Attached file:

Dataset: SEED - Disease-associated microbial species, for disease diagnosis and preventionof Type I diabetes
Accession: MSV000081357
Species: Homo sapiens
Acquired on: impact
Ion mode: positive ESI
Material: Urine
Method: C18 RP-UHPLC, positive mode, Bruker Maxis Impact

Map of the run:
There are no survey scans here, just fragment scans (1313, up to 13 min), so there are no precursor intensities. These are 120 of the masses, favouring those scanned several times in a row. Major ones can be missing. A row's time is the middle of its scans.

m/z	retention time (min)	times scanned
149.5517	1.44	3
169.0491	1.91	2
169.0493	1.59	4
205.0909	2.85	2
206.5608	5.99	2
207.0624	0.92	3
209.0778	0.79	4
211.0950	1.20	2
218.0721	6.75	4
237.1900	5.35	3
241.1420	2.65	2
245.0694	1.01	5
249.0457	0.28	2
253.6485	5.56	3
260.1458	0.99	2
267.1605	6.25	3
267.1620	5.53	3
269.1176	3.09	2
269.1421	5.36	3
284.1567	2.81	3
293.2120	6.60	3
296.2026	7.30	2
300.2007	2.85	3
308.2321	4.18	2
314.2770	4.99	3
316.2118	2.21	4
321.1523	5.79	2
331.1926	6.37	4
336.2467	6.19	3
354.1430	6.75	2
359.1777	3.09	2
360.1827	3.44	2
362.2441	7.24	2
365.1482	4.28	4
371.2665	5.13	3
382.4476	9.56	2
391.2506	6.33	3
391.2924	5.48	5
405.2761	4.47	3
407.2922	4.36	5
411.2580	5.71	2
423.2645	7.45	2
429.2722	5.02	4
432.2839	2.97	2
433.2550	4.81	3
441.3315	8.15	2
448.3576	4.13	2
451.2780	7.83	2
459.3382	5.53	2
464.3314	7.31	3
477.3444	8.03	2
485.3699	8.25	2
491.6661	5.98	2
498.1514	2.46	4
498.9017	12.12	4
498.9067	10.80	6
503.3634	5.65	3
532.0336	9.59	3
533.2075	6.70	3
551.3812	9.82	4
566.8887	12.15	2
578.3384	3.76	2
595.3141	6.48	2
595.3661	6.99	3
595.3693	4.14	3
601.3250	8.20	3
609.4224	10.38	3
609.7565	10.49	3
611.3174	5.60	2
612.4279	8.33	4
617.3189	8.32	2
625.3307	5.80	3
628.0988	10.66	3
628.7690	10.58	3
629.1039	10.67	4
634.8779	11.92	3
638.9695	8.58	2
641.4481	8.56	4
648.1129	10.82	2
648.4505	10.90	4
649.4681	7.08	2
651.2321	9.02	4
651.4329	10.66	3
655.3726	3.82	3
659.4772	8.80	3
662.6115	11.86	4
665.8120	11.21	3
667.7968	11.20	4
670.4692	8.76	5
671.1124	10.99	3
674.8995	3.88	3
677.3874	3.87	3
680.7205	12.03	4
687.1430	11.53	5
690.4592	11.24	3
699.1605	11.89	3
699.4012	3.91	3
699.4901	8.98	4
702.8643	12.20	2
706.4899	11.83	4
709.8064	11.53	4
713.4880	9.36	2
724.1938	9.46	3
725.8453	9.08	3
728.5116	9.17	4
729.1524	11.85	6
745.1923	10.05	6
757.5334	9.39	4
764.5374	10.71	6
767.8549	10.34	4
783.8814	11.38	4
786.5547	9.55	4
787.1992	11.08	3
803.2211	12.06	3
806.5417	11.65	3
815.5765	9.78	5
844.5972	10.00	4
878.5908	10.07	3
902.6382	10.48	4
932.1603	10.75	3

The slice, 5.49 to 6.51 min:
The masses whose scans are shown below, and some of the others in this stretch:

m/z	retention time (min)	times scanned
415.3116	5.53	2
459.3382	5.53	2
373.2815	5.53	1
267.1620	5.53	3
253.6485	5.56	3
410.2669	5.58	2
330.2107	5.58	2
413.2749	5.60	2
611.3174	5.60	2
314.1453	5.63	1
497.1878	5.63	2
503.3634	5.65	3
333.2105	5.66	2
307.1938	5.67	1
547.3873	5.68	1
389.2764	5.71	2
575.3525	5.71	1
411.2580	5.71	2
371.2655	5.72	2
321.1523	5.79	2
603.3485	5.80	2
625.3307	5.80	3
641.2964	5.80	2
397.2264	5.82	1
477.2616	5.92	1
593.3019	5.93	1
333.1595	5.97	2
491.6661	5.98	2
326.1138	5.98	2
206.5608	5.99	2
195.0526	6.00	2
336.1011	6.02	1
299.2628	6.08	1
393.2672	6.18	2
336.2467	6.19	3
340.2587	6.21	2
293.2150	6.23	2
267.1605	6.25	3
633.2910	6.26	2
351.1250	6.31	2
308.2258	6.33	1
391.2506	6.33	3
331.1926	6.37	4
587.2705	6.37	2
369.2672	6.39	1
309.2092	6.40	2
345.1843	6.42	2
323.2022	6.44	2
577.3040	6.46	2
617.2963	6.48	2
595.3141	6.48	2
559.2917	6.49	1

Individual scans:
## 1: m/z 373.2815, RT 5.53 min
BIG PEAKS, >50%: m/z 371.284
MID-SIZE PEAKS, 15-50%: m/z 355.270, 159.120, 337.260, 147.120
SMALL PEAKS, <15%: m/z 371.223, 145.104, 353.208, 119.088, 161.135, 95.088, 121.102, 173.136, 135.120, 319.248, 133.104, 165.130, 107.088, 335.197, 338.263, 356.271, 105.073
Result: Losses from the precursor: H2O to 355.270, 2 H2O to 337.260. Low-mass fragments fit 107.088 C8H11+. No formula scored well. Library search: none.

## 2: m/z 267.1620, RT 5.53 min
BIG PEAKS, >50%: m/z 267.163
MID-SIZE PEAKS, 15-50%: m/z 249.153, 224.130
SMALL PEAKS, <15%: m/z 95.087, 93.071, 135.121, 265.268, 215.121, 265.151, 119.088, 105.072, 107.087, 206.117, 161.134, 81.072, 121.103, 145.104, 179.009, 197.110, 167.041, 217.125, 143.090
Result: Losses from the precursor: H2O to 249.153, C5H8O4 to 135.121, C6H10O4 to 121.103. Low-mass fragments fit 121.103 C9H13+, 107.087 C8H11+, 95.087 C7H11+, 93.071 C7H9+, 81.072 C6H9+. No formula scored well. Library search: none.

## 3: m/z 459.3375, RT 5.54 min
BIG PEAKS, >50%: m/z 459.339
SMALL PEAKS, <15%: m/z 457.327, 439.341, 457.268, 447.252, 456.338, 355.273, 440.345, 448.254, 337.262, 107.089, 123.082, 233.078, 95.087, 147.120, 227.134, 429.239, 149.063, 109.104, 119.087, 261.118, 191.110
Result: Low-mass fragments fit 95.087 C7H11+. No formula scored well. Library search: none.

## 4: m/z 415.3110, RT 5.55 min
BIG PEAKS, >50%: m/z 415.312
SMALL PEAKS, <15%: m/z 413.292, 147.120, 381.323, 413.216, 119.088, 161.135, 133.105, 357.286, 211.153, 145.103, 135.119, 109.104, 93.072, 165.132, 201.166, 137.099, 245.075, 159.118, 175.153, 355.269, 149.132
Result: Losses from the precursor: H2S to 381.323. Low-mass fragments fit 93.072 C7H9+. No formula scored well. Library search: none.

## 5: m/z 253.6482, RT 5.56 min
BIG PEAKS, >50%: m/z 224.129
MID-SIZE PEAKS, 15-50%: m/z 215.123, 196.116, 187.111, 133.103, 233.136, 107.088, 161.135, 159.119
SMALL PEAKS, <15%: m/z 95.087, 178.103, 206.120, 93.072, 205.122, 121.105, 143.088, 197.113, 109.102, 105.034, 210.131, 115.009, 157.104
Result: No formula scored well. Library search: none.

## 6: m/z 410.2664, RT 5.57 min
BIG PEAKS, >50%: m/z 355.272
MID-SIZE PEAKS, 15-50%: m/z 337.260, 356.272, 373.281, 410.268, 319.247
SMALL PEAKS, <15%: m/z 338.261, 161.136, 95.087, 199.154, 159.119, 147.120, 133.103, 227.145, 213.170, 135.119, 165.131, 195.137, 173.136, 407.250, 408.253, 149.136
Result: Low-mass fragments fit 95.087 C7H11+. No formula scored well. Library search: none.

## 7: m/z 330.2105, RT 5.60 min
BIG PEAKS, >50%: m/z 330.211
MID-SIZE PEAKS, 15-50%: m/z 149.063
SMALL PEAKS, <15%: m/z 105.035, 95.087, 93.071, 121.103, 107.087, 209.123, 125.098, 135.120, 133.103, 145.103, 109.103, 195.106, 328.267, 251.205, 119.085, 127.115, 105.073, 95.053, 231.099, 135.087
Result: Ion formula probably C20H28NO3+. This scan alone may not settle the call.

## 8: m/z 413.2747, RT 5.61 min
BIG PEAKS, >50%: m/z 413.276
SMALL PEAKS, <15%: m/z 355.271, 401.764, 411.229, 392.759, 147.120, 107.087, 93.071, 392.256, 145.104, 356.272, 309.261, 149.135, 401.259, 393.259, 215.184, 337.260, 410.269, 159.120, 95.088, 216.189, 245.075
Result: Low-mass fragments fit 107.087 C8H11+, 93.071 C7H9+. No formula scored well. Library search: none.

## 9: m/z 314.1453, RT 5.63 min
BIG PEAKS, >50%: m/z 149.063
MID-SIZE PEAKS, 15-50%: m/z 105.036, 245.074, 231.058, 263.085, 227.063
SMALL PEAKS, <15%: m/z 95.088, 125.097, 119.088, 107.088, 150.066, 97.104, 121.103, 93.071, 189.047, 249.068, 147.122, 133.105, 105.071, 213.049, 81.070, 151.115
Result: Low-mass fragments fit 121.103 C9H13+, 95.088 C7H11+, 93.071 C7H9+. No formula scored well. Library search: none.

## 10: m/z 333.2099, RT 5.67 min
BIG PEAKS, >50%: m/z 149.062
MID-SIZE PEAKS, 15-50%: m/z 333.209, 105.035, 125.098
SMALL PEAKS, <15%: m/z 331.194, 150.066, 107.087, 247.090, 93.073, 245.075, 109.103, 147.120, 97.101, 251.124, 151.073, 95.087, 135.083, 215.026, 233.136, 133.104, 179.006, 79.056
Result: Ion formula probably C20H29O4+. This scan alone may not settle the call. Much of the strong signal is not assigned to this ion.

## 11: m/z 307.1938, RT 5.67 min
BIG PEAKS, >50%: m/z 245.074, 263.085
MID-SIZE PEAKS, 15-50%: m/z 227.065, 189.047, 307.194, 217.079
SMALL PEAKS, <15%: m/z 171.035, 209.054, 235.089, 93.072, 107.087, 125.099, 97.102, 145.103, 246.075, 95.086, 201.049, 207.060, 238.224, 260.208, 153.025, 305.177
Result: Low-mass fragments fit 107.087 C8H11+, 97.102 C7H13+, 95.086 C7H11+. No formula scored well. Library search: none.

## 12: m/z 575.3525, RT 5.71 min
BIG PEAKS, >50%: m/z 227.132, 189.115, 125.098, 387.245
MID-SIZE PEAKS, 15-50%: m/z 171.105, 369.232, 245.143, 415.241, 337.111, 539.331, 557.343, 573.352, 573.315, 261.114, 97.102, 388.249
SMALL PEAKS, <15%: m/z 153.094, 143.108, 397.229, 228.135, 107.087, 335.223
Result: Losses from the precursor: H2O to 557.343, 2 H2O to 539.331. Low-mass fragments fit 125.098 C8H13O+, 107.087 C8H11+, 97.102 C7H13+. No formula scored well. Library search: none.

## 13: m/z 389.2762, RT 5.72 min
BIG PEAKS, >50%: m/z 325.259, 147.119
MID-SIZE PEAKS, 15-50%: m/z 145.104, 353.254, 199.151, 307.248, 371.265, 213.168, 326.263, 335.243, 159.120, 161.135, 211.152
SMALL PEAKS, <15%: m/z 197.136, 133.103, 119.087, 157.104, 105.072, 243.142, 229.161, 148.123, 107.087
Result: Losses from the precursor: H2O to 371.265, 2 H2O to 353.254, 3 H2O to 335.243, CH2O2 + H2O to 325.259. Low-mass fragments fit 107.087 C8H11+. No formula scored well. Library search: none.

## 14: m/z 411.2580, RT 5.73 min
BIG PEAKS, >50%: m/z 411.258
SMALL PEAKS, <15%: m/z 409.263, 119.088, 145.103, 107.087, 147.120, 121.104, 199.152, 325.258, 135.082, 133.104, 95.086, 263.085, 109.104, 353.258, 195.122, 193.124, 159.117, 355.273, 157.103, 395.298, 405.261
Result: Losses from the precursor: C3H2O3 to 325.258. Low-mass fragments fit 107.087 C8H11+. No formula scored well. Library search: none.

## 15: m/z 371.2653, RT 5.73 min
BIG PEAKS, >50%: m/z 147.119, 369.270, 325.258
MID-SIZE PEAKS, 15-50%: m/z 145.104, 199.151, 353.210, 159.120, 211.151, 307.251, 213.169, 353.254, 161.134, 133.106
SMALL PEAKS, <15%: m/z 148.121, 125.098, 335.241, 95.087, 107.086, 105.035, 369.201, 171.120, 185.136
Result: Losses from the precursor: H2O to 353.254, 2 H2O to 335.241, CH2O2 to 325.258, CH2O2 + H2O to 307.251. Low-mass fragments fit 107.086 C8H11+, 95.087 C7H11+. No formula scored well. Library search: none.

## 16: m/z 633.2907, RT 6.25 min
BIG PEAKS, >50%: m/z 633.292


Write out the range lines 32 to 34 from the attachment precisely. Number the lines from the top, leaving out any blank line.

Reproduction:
296.2026	7.30	2
300.2007	2.85	3
308.2321	4.18	2